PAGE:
Wednesday, September 7, 2016

"A U.S. Marine Tried To Warn A Comrade, Now He Faces A Discharge"

Four years ago, Jason Brezler sent an urgent message to a fellow Marine in Afghanistan, warning him about a threat. The warning wasn't heeded, and two weeks later, three U.S. troops were dead.


In particular, the local police chief, Sarwar Jan, turned into a problem.

"Sarwar Jan, he was a threat to not only the Afghans but our own Marines," Brezler says.

The chief was maybe linked to the Taliban. He was also alleged to be a pedophile who preyed on local boys — something alarmingly common among Afghan warlords.

Recently there's been a debate about whether U.S. forces should tolerate Afghan allies who keep kids at their barracks. Back in 2010, there was no policy. Brezler couldn't fire Sarwar Jan, but he could kick him off the base.

"We put Sarwar Jan on the next helicopter. And, once he left, we could have probably had a parade the next day through the bazaar. The Afghans were absolutely elated," he says.

Brezler went home. In the summer of 2012 he was still in the Marine Reserves, and working as a Brooklyn firefighter. On the side he was getting a master's degree.

"I'm sitting at a conference table in Oklahoma, taking I believe a public budgeting class, and I received an email, and the title was 'SARWAR JAN IS BACK,' all caps, exclamation point, exclamation point," he says.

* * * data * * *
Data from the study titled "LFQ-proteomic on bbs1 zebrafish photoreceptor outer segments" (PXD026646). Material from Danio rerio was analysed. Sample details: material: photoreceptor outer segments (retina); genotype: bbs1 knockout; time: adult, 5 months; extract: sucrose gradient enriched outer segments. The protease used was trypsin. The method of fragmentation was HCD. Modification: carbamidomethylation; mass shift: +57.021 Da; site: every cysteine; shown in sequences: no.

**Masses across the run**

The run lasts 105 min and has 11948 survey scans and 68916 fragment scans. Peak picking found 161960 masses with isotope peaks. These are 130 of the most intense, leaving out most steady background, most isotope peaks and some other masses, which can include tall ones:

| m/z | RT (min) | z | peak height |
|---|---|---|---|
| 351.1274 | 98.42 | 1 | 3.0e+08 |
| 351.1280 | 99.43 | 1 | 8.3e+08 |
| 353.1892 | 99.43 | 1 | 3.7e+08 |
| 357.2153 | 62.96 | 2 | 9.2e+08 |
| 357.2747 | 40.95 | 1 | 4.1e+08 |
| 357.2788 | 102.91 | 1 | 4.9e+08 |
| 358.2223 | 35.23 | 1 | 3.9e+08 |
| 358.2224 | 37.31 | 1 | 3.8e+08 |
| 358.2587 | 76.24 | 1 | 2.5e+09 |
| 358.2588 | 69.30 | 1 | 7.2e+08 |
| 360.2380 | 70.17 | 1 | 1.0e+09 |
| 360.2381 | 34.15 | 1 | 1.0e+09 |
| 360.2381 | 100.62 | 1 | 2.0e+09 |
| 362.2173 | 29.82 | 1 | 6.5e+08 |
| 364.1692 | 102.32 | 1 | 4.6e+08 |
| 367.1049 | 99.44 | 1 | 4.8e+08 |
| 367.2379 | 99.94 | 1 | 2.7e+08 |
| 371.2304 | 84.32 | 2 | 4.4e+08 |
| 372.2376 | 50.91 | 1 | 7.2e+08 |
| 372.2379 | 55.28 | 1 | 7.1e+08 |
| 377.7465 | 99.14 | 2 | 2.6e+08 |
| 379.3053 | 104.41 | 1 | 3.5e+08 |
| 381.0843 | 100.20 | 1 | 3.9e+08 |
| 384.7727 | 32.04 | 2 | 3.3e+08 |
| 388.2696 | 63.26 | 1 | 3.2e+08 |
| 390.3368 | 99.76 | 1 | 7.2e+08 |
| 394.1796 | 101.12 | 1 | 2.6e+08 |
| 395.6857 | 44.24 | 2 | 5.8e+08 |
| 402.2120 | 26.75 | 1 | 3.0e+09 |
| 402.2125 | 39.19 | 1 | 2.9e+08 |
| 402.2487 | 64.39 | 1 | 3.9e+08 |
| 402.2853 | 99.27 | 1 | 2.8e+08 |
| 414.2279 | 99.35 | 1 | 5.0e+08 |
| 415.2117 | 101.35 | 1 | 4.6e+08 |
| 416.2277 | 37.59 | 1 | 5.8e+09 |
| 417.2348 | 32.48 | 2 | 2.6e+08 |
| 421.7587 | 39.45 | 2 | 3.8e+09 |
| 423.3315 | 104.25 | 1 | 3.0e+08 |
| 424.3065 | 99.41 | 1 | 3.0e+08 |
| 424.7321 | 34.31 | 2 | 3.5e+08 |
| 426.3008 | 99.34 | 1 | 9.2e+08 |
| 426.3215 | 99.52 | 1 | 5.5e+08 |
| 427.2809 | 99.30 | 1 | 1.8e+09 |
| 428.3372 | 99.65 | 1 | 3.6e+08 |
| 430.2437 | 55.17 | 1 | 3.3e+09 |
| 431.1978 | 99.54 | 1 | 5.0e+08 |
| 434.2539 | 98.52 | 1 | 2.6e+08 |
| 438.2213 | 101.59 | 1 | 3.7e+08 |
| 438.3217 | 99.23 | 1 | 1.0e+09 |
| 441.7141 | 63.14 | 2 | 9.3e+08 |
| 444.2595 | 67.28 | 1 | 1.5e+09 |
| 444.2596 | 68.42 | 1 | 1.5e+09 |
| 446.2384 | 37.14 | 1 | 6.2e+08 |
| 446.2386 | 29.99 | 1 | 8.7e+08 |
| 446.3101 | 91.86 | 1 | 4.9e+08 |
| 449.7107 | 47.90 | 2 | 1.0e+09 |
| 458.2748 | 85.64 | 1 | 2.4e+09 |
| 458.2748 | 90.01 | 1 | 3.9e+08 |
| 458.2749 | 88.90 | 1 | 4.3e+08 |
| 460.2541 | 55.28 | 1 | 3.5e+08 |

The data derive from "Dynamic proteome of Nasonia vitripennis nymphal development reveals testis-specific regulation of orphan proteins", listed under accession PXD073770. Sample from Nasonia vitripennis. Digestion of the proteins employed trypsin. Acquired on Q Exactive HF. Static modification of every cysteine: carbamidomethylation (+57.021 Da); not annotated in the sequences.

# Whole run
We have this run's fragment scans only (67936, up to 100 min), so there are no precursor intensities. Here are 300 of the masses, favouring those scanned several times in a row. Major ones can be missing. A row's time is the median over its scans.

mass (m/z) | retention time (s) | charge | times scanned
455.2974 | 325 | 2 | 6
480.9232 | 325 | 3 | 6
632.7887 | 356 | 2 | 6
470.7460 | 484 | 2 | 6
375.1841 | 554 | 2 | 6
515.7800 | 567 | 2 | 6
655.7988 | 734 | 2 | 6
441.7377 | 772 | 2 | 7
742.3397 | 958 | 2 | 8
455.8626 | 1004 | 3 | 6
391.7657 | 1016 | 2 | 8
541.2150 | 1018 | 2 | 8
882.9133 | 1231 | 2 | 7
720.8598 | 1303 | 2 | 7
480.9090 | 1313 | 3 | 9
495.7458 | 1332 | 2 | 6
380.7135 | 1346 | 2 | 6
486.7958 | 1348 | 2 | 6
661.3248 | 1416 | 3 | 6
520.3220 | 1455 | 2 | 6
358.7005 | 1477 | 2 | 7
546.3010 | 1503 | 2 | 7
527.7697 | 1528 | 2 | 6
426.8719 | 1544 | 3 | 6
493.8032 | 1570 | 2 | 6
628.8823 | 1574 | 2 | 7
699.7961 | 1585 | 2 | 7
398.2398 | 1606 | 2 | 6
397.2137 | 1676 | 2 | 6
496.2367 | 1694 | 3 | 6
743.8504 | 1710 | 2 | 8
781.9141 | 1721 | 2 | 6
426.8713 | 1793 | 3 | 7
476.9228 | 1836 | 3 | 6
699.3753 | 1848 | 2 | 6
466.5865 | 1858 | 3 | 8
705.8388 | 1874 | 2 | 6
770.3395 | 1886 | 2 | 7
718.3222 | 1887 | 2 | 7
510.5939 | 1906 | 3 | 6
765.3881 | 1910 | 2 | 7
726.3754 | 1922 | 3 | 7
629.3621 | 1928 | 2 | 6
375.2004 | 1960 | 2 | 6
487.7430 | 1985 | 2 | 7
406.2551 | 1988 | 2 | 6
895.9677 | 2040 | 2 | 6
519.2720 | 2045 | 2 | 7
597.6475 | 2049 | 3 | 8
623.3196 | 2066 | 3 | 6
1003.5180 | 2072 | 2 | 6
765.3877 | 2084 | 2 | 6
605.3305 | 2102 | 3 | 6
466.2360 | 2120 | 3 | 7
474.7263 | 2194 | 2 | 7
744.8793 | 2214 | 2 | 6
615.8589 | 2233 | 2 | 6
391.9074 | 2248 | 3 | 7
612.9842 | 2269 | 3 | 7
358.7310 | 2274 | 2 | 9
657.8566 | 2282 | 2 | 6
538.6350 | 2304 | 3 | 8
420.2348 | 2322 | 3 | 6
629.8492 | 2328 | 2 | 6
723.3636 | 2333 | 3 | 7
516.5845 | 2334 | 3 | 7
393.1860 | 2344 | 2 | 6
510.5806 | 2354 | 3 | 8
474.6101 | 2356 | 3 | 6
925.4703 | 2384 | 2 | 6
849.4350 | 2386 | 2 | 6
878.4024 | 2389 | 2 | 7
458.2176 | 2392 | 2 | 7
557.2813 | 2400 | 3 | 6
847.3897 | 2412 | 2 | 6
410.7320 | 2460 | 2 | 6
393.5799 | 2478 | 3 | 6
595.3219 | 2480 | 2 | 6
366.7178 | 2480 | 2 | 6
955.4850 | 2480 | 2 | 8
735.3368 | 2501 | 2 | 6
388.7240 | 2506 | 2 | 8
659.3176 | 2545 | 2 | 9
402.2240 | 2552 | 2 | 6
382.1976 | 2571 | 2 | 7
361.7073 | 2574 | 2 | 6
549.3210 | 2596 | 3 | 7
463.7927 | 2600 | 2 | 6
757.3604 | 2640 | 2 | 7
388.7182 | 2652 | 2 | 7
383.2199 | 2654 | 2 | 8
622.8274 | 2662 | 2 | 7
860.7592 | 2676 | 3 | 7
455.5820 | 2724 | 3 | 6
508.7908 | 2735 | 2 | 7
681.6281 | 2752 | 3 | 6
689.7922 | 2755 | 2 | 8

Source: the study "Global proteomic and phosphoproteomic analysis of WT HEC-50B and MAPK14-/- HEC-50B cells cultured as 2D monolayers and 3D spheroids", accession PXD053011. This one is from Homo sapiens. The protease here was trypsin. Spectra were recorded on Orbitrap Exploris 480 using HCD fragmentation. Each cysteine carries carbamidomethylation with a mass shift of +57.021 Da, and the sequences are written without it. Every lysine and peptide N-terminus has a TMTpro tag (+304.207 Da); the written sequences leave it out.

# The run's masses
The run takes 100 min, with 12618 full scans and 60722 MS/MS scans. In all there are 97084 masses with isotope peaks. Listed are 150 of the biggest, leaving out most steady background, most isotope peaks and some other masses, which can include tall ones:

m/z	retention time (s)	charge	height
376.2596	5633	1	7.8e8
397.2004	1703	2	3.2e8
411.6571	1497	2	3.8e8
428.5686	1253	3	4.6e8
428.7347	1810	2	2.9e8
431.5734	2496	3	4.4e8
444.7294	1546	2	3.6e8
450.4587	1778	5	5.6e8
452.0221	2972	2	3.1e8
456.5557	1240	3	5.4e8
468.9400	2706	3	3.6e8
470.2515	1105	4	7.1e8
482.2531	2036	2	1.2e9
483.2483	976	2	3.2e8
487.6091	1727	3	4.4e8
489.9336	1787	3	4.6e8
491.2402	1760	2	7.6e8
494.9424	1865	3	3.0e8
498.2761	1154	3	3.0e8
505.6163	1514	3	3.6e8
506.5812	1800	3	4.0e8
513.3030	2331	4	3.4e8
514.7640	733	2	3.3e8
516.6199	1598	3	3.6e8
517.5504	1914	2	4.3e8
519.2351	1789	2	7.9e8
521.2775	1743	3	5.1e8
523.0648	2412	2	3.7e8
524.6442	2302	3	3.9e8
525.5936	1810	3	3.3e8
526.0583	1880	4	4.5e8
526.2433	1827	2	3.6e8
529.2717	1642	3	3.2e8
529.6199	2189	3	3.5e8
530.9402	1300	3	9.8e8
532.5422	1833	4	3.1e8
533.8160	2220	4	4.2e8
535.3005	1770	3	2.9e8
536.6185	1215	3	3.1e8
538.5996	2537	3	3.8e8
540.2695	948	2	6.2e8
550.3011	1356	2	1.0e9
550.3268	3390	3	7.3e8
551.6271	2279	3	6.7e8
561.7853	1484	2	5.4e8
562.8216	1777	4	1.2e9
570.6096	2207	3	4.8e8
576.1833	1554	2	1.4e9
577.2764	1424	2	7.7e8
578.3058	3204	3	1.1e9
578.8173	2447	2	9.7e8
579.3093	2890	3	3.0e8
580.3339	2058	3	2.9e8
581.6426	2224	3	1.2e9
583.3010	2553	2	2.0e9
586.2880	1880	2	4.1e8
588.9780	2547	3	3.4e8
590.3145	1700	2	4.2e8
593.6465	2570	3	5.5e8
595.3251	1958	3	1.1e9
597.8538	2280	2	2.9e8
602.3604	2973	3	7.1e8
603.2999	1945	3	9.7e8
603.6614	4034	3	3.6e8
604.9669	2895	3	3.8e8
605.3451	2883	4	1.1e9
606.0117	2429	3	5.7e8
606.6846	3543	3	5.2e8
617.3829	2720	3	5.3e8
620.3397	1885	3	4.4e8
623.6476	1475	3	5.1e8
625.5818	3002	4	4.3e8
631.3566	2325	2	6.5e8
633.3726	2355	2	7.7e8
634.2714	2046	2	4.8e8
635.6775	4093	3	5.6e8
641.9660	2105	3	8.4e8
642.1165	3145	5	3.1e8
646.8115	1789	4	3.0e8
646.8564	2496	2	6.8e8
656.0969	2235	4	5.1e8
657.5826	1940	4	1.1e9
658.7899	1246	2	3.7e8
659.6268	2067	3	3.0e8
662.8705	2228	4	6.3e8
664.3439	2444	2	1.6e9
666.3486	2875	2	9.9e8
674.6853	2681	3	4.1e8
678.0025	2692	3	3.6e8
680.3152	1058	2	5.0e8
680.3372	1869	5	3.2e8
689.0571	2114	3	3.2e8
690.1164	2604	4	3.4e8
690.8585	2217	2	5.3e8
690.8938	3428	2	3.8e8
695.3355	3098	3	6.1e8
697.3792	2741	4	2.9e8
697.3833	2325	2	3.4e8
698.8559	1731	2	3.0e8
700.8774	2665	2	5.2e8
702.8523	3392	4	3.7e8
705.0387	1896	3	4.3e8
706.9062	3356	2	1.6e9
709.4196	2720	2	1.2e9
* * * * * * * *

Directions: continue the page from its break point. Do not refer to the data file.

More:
It was a forwarded request for information from a Marine in Helmand. Sarwar Jan was living on a U.S. base again. He'd brought a small group of underage Afghan boys to serve him there.

"My reaction was largely a visceral one. I was like, 'Are you freaking kidding me?' " he says.

Brezler searched his laptop — it was the same one he'd had with him in Helmand — and found the dossier on Sarwar Jan. He attached it, hitting "reply all" and then "send." That set off a chain of consequences, including one Brezler never intended, according to his lawyer, Mike Bowe.

"As soon as he sends it, the Marine on the other side says, 'This is marked classified,' " Bowe says. "So, at the first break during class, [Brezler] calls on his cellphone to his [commanding officer] and he says, 'Look, this is what just happened,' " says Bowe, "so he self-reports right away like he's supposed to do."